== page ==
“Klein forms” to show that the existence of a point inP(E, K, S, f)_{n}implies
the existence of a solution to a ternary equation of the formX^{2}+Y^{3} =Z^{4n}in
S-integers. We then use Mason’s theorem (the “abc-conjecture in function
fields”) to bound n unless it is divisible by p. We can conclude that the
union in (2) needs to be taken over only finitely many n. Finally, we use
the Siegel identities to prove that each individual P(E, K, S, f)n is finite,
orj_{E} ∈K^{p}.

In principle, the method iseffective, in that all occurring constants can be bounded above in terms ofE, K andS, but doing this abstractly in practice is rather painful, given that the proof involves recurrent enlargement of K and S.

As an example of making the results explicit, we prove the following in Section5.2, which shows what kind of bounds one can expect (i.e., linear in the degree of the discriminant of the curve):

Proposition 1.8. Assume that E is an elliptic curve over a rational func-
tion fieldK =Fq(t)with coefficients fromFq[t]such that all 2-torsion points
on E are K-rational and j_{E} ∈/ K^{p}. Assume that P = 2Q∈2E(K) has as-
sociated elliptic divisibility sequence{B_{n}}. IfB_{n}∈/Fis a perfect `-th power
of a polynomial in t, then we have the following bounds:

`≤3 deg ∆E+ 1; degBn≤ 49

2 deg ∆E; n≤ s

588 deg ∆E

12h(x(P))−h(j_{E}),
where h(x) = max{deg(A),deg(B)} if x = A/B with A and B coprime in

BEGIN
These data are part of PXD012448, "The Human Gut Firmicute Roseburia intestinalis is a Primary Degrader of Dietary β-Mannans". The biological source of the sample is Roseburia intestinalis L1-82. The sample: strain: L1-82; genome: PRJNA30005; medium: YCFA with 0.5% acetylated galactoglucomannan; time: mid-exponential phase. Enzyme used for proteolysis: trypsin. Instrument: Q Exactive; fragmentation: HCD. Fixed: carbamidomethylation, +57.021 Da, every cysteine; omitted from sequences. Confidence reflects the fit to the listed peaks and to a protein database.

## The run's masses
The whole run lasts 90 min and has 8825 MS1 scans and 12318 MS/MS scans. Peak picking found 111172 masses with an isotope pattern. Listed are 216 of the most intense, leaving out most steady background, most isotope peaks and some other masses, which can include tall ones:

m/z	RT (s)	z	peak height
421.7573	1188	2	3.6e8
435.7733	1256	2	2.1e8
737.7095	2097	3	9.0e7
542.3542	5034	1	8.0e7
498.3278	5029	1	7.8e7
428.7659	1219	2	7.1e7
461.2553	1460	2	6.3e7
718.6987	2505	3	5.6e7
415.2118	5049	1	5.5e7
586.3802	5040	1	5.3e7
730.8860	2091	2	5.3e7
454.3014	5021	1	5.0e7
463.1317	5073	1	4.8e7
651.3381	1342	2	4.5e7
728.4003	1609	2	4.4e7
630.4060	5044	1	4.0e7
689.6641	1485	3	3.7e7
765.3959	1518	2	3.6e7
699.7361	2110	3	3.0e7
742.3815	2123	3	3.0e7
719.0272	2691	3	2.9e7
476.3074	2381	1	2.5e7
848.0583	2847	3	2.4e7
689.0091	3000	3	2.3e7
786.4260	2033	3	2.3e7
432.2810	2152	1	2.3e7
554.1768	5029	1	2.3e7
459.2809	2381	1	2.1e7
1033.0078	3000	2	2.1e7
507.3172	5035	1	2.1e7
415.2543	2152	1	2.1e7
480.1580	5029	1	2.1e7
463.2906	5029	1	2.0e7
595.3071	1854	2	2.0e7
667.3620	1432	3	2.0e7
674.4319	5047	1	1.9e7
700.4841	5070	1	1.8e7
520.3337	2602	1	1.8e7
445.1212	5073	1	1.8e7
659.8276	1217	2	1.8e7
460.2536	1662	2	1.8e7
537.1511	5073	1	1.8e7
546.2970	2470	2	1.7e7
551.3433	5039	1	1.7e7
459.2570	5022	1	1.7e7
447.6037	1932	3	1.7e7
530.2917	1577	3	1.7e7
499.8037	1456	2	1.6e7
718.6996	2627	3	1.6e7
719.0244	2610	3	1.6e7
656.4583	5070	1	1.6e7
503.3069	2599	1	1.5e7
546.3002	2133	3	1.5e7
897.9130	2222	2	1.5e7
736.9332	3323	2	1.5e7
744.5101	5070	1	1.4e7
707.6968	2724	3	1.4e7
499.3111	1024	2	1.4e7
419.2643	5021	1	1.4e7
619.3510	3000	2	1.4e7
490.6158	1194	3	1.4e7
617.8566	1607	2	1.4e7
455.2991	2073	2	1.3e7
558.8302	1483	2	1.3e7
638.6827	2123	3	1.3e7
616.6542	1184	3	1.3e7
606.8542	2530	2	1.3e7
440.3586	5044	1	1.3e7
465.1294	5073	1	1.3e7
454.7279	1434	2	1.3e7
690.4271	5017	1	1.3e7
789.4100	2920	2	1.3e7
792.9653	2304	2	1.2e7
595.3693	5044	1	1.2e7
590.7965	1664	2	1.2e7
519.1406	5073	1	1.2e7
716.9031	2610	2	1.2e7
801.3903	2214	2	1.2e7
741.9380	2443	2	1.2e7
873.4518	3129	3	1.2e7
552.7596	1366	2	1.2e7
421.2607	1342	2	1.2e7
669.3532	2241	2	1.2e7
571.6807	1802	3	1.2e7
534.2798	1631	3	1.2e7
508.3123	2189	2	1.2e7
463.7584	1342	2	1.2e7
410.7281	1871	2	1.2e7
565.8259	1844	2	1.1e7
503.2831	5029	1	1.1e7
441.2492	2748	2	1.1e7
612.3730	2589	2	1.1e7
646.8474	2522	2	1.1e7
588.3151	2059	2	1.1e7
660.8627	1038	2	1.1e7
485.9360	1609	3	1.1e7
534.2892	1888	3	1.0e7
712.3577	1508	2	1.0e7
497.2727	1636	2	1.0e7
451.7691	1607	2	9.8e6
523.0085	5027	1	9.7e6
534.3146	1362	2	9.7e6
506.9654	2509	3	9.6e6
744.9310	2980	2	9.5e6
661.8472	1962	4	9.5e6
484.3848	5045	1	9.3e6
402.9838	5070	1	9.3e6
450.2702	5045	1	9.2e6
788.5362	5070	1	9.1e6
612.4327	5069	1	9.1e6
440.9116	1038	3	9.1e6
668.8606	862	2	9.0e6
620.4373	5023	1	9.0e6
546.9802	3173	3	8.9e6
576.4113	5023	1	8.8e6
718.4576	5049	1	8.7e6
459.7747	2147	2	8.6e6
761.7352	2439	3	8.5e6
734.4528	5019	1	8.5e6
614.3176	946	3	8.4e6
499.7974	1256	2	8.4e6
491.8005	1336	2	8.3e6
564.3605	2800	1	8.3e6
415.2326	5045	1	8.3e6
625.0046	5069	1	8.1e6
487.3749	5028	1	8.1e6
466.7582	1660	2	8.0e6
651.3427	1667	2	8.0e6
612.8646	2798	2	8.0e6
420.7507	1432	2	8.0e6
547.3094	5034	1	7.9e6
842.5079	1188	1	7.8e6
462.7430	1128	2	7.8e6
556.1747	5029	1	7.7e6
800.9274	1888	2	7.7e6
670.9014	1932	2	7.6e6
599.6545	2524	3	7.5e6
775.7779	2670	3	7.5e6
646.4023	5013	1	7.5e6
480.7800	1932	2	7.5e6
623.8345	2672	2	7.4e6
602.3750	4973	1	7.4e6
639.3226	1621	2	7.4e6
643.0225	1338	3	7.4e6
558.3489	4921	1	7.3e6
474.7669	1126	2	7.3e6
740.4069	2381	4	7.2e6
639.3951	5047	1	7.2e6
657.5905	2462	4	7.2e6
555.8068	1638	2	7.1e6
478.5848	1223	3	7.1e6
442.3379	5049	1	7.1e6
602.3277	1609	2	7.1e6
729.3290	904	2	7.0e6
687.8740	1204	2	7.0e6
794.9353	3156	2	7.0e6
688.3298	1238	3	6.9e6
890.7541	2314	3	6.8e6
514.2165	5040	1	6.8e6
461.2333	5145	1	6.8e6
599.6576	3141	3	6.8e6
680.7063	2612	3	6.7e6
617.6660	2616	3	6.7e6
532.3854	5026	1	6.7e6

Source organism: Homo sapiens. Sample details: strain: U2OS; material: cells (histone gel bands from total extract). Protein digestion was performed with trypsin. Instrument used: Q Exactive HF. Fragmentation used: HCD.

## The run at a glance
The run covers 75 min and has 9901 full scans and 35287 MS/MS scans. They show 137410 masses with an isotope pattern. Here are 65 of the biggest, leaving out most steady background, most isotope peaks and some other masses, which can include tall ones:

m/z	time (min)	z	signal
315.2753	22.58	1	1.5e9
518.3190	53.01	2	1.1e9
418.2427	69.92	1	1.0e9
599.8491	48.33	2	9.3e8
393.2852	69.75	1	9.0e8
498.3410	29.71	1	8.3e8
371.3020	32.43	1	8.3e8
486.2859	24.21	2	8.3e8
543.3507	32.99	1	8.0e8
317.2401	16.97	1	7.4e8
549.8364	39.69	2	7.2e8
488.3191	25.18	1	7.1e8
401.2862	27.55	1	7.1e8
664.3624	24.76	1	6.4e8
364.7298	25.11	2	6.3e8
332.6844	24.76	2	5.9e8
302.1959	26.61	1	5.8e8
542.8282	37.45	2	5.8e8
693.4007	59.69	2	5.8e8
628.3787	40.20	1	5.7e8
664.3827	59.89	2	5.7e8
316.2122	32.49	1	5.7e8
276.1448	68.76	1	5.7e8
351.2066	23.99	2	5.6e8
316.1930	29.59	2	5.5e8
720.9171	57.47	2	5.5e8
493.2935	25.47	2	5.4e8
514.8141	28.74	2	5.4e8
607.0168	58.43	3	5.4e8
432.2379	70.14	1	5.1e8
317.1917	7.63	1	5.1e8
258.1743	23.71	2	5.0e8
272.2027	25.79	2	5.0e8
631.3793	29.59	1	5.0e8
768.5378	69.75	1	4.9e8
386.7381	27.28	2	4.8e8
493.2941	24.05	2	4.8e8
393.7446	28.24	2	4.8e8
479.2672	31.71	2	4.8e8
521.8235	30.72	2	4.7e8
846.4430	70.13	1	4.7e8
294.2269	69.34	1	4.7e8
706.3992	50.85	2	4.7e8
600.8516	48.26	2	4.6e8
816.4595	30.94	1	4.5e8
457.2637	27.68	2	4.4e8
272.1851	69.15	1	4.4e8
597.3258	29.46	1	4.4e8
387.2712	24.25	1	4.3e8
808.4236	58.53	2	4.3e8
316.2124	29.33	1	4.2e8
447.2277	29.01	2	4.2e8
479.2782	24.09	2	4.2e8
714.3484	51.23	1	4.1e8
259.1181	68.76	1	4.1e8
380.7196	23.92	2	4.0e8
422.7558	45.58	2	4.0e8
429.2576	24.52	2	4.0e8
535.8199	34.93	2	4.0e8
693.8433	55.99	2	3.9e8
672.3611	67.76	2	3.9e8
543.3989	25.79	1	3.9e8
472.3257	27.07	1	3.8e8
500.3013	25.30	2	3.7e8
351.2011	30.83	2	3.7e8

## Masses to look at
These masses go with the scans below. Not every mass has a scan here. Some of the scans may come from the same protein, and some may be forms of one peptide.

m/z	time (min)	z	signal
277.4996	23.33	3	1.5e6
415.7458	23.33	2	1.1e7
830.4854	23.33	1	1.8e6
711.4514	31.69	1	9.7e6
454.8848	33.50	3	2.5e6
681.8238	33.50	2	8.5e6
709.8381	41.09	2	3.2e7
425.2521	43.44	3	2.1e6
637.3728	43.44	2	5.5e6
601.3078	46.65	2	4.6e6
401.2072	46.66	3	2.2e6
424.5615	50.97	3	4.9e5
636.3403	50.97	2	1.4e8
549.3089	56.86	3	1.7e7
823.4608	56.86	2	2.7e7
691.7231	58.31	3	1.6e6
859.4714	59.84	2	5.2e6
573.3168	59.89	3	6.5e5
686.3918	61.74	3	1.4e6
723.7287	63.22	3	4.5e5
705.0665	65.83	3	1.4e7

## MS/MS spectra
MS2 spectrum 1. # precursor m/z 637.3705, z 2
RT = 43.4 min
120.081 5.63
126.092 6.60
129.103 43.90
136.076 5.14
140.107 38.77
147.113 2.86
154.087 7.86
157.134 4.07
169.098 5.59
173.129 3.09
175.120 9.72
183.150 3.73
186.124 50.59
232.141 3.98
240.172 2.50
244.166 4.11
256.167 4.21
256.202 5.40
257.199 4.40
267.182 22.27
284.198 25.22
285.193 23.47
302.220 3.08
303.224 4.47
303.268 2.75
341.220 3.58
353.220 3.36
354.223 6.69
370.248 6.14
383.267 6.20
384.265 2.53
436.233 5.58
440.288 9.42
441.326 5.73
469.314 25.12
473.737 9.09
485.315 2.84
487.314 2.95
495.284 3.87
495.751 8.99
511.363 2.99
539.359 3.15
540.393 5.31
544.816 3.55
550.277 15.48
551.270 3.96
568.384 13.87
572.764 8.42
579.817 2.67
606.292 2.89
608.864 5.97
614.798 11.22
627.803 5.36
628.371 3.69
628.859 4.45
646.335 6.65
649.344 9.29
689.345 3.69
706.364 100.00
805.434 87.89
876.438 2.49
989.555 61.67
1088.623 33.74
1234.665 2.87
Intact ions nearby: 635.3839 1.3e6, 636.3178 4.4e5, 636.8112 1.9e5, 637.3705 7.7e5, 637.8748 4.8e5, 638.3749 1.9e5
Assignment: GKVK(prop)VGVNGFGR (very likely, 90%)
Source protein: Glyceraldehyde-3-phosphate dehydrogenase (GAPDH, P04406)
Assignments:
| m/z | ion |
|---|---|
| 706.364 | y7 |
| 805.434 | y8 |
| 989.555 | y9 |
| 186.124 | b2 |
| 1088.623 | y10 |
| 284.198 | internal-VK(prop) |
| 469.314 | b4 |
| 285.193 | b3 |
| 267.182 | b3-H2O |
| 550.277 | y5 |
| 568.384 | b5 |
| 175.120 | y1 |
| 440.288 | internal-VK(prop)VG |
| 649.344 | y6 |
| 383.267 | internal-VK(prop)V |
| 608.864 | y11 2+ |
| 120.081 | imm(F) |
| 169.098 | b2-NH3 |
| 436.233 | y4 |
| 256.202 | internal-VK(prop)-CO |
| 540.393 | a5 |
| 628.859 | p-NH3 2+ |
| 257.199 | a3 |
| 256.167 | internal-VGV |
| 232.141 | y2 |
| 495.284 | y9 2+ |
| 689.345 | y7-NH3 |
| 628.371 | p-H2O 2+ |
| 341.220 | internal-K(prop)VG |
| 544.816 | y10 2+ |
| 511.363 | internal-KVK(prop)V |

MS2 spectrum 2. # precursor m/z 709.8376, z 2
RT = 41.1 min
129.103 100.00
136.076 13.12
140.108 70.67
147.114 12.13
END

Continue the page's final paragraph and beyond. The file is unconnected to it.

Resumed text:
Fq[t].

We apply this to an explicit curve in Example5.3.

In the final section, we briefly discuss what can be proven if thej-invariant is ap-th power andj /∈F, using Frobenius twists.

2. First reductions

2.1. Let K denote a global function field of genus g over a finite field F
of characteristic p≥ 5, let MK denote the set of all normalized valuations
of K, normalized so the product formula holds. Let S denote a nonempty
finite setS ⊂M_{K}. LetOK,S denote the ring ofS-integers

OK,S ={x∈K:ν(x)≥0 for allν /∈S}, and

O^{∗}K,S ={x∈K:ν(x) = 0 for all ν /∈S}

the ring of S-units. We call two elements a, b ∈ OK,S coprime S-integers
if for all ν /∈ S, either ν(a) = 0 or ν(b) = 0. Since the ground field F is
finite, the class number h_{K,S} of OK,S is also finite ([14], Prop. 14.2), and
this implies:

Lemma 2.2. There exists a setS^{0} consisting of at most hK,S−1valuations
such that OK,S∪S^{0} is a PID.

2.3. LetE denote an elliptic curve over K, withj-invariantj_{E} ∈/ F. Fix a
short Weierstrass equationy^{2}=x^{3}+ax+bforE/K, which is possible since
p≥5. LetO =O_{E} denote the zero point of the groupE. IfP ∈E(K) is a
rational point with P 6=O, write it in affine form as P = (x(P), y(P)).